Pruning and Maintenance

Pruning is not only necessary for maintaining the shape and look of your lavender plants but also so you get good growth and longevity:

When and How to Prune

Timing and technique are key for successful pruning:

Best Time to Prune: The ideal time to prune lavender is in the early spring as new growth begins and just after the first flowering in the summer. This not only helps to shape the plant but also encourages a second bloom in varieties that flower twice.
Pruning Technique: Use clean, sharp pruning shears. Cut back about one third of the overall growth, focusing on removing old, non productive wood and shaping the plant. Be careful not to cut into the old wood where there are no green shoots; lavender can be slow to recover from cuts like this.

Regular Maintenance Checks

Keep your lavender looking its best with regular maintenance:

  • Deadheading: Throughout the blooming season snip off spent flower stalks to encourage new blooms and to prevent the plant from going to seed.
  • Weeding: Keep the area around your lavender plants free from weeds. Weeds can compete for nutrients and water as well as encouraging pests and diseases.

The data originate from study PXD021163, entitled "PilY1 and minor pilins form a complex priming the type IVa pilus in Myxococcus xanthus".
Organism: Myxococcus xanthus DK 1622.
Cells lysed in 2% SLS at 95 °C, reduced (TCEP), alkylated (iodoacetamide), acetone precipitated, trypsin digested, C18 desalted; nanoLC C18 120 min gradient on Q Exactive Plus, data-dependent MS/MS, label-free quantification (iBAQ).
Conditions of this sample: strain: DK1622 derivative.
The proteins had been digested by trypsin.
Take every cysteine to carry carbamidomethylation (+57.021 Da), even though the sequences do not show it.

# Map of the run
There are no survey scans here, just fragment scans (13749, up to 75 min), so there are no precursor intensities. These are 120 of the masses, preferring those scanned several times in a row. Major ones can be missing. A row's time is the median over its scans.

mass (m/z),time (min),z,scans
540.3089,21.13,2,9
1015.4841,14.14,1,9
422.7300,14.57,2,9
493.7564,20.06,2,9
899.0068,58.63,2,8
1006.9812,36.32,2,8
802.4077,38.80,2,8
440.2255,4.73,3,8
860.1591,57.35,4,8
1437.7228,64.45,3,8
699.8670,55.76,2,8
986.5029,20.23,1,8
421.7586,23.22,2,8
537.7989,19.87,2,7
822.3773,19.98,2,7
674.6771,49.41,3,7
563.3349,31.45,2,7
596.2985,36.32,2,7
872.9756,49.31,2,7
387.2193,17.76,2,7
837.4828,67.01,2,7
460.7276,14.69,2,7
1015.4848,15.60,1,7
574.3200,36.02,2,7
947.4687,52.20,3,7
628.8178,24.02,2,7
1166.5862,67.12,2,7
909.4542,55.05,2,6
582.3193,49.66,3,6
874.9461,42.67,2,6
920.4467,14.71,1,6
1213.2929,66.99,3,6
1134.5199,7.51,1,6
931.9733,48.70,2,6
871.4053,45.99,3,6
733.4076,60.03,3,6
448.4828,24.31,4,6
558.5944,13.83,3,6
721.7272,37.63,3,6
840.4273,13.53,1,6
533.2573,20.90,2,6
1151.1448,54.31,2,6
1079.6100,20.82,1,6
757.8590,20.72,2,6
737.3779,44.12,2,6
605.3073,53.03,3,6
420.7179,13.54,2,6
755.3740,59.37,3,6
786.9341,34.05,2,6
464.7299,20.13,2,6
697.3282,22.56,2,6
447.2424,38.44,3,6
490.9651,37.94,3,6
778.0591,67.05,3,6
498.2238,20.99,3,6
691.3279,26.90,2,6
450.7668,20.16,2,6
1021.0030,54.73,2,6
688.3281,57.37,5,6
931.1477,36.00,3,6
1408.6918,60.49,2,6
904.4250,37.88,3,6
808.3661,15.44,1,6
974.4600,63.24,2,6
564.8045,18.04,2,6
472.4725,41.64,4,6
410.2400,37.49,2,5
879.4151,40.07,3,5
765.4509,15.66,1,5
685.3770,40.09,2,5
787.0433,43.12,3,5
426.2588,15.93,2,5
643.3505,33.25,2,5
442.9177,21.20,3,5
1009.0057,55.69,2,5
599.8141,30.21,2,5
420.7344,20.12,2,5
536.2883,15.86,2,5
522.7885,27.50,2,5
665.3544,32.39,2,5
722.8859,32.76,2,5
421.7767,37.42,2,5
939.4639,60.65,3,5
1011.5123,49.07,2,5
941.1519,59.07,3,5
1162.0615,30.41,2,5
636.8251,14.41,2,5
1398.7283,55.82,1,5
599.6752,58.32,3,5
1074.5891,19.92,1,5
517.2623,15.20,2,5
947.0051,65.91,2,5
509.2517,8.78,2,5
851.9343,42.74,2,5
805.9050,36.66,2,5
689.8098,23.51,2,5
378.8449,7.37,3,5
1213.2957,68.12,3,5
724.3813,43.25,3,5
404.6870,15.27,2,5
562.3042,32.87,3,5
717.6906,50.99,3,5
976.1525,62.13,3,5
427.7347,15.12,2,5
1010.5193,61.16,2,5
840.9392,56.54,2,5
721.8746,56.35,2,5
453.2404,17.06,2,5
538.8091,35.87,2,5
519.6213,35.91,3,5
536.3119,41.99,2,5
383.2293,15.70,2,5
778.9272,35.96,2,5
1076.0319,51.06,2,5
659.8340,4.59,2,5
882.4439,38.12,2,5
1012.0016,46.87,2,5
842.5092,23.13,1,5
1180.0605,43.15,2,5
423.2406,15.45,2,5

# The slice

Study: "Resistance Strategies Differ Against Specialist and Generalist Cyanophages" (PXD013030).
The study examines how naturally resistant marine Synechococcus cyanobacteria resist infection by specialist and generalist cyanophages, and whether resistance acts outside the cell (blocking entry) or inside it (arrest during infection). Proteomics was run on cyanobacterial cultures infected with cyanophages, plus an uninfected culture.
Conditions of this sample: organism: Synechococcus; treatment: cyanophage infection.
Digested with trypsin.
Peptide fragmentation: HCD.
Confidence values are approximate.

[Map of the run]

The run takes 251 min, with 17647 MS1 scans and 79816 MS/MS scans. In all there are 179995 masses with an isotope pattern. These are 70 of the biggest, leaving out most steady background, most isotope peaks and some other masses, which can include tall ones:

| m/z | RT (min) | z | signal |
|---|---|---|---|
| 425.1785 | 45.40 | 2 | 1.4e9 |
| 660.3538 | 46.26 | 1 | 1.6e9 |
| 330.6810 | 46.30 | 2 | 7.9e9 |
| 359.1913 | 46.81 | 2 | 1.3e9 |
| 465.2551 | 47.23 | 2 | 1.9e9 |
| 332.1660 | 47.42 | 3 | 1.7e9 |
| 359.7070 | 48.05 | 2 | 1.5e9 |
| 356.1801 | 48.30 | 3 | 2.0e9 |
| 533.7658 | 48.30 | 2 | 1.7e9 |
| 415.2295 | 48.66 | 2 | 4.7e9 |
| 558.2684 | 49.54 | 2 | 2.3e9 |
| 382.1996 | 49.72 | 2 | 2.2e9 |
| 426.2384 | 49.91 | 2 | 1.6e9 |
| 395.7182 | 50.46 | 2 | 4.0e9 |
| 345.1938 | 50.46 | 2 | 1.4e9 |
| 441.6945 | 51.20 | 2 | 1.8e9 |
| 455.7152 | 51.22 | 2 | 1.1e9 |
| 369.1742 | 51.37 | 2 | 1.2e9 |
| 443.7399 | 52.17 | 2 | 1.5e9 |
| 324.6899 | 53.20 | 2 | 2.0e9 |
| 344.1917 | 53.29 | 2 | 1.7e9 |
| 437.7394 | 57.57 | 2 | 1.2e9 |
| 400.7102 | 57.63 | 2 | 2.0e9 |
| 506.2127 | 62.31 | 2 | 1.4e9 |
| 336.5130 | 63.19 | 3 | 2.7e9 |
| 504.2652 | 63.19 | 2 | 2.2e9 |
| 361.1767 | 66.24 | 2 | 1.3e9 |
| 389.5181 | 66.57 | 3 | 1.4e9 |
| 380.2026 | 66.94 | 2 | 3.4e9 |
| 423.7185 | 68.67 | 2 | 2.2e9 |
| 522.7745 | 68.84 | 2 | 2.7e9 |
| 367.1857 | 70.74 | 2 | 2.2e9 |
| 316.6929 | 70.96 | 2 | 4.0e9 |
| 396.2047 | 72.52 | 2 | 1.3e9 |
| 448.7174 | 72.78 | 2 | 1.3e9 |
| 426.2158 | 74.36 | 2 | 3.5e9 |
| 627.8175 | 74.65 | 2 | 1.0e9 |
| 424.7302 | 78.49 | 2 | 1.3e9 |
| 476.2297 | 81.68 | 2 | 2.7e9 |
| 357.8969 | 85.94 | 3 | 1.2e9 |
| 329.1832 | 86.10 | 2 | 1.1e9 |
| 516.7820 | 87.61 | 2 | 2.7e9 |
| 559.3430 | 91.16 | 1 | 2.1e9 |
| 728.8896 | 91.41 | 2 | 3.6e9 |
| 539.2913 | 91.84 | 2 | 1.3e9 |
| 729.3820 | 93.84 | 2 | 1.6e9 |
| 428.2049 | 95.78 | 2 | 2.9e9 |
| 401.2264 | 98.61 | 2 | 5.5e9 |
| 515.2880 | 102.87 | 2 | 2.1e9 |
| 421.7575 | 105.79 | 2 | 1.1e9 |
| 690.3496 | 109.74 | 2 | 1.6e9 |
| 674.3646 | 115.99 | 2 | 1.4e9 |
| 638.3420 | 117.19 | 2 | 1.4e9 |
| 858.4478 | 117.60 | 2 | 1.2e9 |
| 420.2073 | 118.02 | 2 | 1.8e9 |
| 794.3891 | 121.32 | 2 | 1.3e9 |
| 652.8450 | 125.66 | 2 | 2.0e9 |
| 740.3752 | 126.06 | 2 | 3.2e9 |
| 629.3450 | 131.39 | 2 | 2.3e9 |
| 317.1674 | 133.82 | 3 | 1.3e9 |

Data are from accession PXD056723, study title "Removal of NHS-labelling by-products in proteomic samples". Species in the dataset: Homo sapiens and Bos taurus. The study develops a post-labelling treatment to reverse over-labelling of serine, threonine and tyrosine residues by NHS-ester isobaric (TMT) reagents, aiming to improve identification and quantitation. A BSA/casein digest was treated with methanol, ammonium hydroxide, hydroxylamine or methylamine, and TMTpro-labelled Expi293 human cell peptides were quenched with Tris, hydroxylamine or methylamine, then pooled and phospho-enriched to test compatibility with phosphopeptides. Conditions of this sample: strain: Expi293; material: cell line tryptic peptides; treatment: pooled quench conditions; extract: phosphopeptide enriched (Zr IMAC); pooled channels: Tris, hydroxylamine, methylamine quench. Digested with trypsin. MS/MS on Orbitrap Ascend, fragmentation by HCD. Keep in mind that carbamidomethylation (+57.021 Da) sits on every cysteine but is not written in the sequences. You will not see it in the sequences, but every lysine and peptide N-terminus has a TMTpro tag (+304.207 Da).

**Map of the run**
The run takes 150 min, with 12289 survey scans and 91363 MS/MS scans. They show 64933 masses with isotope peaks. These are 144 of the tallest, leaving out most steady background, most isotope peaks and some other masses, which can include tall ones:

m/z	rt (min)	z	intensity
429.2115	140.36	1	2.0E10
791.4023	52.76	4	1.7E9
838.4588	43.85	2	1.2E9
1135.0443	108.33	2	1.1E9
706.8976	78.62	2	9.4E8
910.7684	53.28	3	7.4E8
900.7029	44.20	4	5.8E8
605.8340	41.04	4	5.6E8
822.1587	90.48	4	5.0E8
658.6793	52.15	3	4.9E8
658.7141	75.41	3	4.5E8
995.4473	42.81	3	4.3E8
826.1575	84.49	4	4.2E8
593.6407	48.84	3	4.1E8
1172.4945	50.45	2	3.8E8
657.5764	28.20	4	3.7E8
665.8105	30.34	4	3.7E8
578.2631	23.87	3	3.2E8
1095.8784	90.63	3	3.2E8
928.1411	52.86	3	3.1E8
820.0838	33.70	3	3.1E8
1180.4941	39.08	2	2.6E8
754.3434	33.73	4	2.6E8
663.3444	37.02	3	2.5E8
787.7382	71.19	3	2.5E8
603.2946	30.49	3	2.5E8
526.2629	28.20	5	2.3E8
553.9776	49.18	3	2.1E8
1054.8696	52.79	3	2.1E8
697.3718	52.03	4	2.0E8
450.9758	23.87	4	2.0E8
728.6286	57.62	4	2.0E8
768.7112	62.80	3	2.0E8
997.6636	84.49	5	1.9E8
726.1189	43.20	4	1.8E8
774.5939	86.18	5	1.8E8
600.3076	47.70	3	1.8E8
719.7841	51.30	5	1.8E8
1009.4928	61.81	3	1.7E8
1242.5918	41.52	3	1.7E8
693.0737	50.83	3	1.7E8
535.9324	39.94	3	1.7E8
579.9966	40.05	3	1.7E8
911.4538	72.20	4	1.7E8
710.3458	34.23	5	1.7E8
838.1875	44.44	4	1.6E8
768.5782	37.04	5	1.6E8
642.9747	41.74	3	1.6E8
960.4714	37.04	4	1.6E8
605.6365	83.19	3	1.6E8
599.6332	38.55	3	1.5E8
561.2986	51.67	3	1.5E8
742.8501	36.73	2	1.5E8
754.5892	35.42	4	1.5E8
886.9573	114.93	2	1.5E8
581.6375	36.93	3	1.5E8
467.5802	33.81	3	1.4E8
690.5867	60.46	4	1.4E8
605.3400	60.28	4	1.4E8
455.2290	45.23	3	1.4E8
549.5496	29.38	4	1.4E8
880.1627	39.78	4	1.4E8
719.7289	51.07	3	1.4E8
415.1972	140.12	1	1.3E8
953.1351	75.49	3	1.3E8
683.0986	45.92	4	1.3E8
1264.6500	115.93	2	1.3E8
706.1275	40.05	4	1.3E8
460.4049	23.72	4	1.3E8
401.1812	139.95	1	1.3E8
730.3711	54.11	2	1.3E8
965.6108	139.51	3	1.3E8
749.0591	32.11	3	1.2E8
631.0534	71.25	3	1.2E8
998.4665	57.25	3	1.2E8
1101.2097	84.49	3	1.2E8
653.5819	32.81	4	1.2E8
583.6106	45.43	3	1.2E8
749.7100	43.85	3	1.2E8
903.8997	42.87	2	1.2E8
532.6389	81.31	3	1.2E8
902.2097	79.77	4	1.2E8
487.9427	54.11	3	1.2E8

• Yearly Assessment: Each year assess your lavender plants for signs of overcrowding or poor performance. Older plants might need to be rejuvenated by more aggressive pruning or replaced if they are past their prime.

By keeping a close eye on and having the right pruning practices as part of your gardening routine you can give your lavender plants the best chance to remain healthy, vibrant and productive for many years.


Propagating lavender can be a rewarding way to expand your garden and share your plants with others. These detailed instructions are for the two two common methods: cuttings and seeds.

Propagating Lavender from Cuttings

Cuttings are a popular and reliable method for propagating lavender because they tend to produce plants that are true to the characteristics of the parent plant.

  1. Timing: The best time to take cuttings is in late spring to early summer, when the plant is actively growing but not yet blooming.
  2. Selecting Cuttings: Choose healthy, non flowering shoots from the current year’s growth. These should be about 4 to 6 inches long.
  3. Preparation: Strip off the leaves from the bottom half of each cutting. Dip the cut end into rooting hormone powder to encourage root growth.
  4. Planting: Insert the cuttings into a well draining potting mix, such as a blend of peat and perlite. Make sure at least two nodes are buried in the soil mix, as roots will develop from these points.
  5. Environment: Place the cuttings in a warm, bright place but out of direct sunlight. Covering the pot with a plastic bag can help maintain humidity levels, which improves rooting success.